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Virgil van Dijk

Premier League Player of the Month, December 2018

Role
Virgil van Dijk claimed the Premier League Player of the Month award for December, beating off competition from Liverpool teammate Mo Salah, Harry Kane and Marcus Rashford among others. The Dutchman played every minute of his club’s seven league victories from seven in the month, playing a significant part in four clean sheets while scoring his first league goal for Liverpool in the 2-0 win at Wolves. He is the first defender to win the award for almost six years – Jan Vertonghen was the last, way back in March 2013.

Liverpool splashed out a world record £75m for a defender to bring Van Dijk to Anfield just over a year ago, but it already looks like money well spent. The Reds have kept no fewer than 20 clean sheets in his 36 league appearances, and this season alone the Netherlands captain has been at the heart of a defence that has conceded only 10 goals in 22 league games – and only three against teams outside the top six.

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Crucially, Van Dijk has brought stability to the centre of Liverpool’s defence no matter who plays alongside him. The currently injured Joe Gomez (above, right) looked like establishing himself as Jurgen Klopp’s first choice to partner Van Dijk – but Dejan Lovren has started more league games, while Joel Matip and more recently Fabinho have also started alongside the main man.

Key strengths
Van Dijk’s size and stature ensure he is one of the most powerful central defenders in world football. This helps in aerial duels, where he is a colossal force when attacking longer balls forward (below). He is strong enough to compete with the most powerful of strikers the league has to offer, while nimble enough to change direction quickly should he need to compete for a second ball. The 27-year-old won 33 of 48 aerial duels throughout December, dominating every striker he faced.

The Dutchman is also an incredibly measured and intelligent defender. When he finds himself up against an agile or fast forward such as Jamie Vardy or Marcus Rashford, he always gives himself enough room to cover the movements in behind. Should he need to step across, he can then do so, making use of his sheer size to block forward runs.

Interestingly, Van Dijk is not in the top 100 for most successful Premier League tackles this season – and he’s only eighth on the list at Liverpool. Rather, his reading of the game is such that he relies more on pinching the ball in front of opponents; no surprise, then, that his 25 league interceptions to date is more than any other Liverpool player.

Some forwards – Harry Kane, Romelu Lukaku and Olivier Giroud, to name three – excel at pinning their man and securing possession without a defender getting in front of them. However, Van Dijk’s mobility and accompanying ability to start away from his marker reduces this threat, with opponents unable to lock him down in the way they can most other defenders.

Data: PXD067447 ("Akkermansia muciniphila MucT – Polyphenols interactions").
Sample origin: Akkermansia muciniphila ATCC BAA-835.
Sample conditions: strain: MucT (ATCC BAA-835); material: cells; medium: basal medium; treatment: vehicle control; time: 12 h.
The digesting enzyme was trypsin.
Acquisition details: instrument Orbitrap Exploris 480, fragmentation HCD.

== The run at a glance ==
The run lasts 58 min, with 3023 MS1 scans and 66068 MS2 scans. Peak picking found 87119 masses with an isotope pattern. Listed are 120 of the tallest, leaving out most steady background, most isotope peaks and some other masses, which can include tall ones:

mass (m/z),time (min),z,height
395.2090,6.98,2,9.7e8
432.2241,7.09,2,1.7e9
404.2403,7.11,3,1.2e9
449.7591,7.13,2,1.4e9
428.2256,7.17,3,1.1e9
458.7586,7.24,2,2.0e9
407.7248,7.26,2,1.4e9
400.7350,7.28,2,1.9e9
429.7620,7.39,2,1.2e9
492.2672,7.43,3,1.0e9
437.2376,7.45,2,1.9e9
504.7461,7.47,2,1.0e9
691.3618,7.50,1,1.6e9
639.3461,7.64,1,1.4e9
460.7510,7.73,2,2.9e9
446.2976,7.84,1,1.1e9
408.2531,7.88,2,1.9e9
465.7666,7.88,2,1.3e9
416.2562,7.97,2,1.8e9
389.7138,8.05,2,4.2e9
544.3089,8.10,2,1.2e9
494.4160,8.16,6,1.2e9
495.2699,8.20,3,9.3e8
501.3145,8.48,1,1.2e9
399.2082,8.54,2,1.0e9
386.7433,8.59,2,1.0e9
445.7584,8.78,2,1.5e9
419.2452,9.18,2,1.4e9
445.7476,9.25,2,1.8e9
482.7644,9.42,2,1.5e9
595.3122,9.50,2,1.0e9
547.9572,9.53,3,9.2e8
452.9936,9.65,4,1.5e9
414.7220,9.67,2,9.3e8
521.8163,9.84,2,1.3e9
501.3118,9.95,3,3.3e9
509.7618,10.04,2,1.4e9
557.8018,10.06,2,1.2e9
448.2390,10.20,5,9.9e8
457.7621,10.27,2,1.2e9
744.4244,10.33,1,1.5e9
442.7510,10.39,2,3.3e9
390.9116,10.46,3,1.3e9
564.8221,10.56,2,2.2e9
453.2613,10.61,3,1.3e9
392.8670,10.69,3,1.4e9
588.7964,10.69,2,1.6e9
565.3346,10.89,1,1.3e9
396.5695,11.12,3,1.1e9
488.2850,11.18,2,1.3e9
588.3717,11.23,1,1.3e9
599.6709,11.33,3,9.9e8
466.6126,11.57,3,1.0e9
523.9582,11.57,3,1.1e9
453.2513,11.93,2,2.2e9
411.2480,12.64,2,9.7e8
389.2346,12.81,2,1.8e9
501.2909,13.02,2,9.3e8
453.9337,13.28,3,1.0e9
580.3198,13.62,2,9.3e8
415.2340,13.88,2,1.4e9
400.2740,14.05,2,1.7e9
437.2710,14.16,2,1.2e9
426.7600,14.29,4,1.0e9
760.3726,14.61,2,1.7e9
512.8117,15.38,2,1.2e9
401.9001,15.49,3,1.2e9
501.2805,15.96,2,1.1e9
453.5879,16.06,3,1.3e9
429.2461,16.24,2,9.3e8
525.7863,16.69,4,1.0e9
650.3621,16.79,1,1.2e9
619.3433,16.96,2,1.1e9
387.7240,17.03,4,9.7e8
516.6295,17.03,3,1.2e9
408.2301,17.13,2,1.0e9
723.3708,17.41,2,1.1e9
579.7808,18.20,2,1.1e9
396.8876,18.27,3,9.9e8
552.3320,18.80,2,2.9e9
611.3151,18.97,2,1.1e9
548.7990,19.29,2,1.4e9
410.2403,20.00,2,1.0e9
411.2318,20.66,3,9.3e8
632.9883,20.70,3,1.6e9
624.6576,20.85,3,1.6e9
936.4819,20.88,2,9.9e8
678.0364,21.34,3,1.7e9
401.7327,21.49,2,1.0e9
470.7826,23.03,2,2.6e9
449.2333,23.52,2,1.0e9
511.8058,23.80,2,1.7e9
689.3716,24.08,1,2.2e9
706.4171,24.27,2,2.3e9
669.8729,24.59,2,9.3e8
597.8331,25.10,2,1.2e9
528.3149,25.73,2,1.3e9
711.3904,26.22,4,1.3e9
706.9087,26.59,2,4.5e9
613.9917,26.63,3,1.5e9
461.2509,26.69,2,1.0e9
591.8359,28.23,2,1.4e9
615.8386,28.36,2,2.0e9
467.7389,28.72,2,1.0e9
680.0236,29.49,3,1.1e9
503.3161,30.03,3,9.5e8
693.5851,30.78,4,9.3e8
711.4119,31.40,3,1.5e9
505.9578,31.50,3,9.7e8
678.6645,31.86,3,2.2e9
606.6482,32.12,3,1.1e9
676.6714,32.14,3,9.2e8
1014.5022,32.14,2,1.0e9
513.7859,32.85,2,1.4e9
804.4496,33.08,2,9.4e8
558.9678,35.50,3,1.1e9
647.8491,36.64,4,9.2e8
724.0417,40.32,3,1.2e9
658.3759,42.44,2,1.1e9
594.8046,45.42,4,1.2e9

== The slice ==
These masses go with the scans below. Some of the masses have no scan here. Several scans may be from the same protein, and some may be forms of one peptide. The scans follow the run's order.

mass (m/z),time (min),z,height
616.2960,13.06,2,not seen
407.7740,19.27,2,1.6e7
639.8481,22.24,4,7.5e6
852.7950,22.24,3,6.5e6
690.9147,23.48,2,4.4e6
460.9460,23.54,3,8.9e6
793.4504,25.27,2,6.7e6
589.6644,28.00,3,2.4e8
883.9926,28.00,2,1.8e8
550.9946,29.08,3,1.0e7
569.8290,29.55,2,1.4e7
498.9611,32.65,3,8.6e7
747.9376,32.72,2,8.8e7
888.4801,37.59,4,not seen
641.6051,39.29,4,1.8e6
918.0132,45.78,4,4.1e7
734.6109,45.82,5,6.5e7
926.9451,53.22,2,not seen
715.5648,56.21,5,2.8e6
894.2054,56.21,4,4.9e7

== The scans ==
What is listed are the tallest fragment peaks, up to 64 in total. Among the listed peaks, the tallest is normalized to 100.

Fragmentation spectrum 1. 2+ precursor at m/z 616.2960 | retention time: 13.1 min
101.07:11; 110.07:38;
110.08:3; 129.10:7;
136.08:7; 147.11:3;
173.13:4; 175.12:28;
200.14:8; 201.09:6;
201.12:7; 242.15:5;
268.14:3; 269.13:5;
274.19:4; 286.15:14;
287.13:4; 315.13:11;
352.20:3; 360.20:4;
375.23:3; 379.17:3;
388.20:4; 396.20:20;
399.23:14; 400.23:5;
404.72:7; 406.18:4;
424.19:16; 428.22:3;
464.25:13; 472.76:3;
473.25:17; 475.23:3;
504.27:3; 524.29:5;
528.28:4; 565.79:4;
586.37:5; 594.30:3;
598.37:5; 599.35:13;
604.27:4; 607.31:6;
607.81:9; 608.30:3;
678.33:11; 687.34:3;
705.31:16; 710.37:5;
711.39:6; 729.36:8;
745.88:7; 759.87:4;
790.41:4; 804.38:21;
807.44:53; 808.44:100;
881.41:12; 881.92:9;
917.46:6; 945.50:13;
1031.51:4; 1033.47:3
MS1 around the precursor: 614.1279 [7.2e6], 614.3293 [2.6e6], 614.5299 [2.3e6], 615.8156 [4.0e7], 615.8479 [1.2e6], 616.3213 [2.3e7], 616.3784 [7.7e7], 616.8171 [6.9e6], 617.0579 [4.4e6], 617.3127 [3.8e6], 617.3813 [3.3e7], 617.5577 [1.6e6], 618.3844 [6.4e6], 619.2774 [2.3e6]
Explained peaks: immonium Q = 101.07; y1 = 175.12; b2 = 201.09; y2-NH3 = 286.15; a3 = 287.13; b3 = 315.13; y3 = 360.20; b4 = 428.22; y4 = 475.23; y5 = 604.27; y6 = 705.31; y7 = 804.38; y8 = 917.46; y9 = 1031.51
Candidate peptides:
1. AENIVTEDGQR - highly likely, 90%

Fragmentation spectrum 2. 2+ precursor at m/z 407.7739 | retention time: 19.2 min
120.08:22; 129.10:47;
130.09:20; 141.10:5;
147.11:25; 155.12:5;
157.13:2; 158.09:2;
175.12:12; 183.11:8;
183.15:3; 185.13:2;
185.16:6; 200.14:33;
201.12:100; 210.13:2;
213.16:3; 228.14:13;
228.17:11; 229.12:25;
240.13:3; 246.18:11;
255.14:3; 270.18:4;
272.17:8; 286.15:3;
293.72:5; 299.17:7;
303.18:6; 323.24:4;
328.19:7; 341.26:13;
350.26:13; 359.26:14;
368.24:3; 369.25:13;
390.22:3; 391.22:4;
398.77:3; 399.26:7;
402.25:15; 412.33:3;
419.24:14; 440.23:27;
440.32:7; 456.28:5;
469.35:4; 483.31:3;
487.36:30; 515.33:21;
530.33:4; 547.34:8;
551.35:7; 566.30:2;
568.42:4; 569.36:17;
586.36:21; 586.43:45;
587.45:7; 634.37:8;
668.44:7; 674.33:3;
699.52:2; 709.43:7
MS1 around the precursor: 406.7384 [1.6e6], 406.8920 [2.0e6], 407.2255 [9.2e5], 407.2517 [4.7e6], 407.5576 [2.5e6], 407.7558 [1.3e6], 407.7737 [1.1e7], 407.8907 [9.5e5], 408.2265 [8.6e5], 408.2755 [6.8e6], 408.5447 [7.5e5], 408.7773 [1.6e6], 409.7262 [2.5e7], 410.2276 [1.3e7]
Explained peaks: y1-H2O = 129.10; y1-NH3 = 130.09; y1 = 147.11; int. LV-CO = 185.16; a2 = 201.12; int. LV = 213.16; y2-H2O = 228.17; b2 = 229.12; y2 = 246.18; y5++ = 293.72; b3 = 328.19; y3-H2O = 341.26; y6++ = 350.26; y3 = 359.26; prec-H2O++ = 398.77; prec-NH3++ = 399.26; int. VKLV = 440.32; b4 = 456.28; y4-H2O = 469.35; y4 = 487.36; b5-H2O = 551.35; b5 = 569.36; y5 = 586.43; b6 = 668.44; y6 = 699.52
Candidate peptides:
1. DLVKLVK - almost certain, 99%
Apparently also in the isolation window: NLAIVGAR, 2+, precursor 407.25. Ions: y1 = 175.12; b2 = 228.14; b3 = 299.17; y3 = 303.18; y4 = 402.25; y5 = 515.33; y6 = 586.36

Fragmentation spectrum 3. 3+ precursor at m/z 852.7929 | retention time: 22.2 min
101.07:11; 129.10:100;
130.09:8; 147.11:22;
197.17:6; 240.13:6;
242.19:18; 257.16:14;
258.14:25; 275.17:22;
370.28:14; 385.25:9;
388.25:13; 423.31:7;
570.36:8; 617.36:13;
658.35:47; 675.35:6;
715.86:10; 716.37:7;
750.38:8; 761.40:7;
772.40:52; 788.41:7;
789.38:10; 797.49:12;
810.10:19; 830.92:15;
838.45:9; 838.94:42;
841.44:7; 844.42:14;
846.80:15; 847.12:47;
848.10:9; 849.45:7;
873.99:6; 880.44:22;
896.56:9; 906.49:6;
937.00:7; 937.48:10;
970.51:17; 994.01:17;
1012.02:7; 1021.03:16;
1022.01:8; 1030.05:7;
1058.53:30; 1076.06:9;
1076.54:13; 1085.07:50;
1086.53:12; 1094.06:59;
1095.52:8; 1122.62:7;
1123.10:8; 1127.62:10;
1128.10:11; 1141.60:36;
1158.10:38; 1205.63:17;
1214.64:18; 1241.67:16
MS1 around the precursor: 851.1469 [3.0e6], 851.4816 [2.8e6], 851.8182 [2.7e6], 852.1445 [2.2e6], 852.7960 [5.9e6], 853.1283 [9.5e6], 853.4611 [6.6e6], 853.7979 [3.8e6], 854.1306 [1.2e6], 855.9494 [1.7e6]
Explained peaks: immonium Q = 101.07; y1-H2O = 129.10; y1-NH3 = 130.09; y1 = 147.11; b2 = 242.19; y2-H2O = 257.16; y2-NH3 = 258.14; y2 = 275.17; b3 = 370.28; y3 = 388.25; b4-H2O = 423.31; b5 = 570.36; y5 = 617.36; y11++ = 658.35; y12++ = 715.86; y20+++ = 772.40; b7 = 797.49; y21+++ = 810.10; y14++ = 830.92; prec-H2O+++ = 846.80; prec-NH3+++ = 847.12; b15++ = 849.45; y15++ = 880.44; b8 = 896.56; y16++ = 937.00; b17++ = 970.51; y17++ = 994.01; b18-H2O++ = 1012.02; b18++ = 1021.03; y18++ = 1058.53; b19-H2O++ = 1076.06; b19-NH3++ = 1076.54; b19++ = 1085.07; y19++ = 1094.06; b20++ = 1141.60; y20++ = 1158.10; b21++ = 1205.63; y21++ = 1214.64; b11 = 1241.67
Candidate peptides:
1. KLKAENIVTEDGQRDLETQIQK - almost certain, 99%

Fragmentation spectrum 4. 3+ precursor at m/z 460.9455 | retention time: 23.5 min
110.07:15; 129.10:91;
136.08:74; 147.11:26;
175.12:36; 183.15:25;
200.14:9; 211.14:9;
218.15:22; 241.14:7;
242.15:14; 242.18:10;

And, of course, the Dutch captain is always composed in possession. He recognises the best moments to step into midfield – such as above, in the 3-1 win over Manchester United – and won’t do it unless he’s absolutely sure of progressing the ball. Fellow centre-back John Stones – another who likes to step into midfield – may do this more often, but the Dutchman’s greater circumspection about doing so produces more stability for his team. It’s no shock that the Reds have the best defensive record in the league this season.

Tactical analysis
Liverpool’s defensive instabilities in recent seasons have been well documented. Even in 2013/14, when they came so close to winning the Premier League under Brendan Rodgers, they conceded 50 goals – four more than Southampton in eighth.

Van Dijk’s clear leadership in Klopp’s team has been evident from the moment he joined, and has without doubt contributed to the development of young defenders such as Gomez and Trent Alexander-Arnold around him. He is a constant source of information, reassurance and encouragement to his defensive teammates – a quality that has arguably been missing from the Liverpool defence since the departures of Sami Hyypia and Jamie Carragher, and which will also have helped new goalkeeper Alisson to settle in as well as he evidently has at Anfield.

If there is one area in which Van Dijk has been occasionally exposed this season, it is when attackers make blindside runs in between him and usual left-back Andy Robertson. When facing crosses from the opposition left, the Dutchman often has to manage what is an extended gap between Robertson and his partnering centre-back; the bigger this gap becomes, the more likely Van Dijk is to leave space for an attacker to exploit in behind him with runs towards either near or far post.

This happened more than once in December – including at home to Newcastle, above – although the Reds weren’t once punished. It is, perhaps, something to keep an eye on as the season progresses towards what looks a thrilling climax. If Liverpool can keep their defensive talisman fit and firing until May, their chances of securing a first Premier League title rise significantly.

Virgil van Dijk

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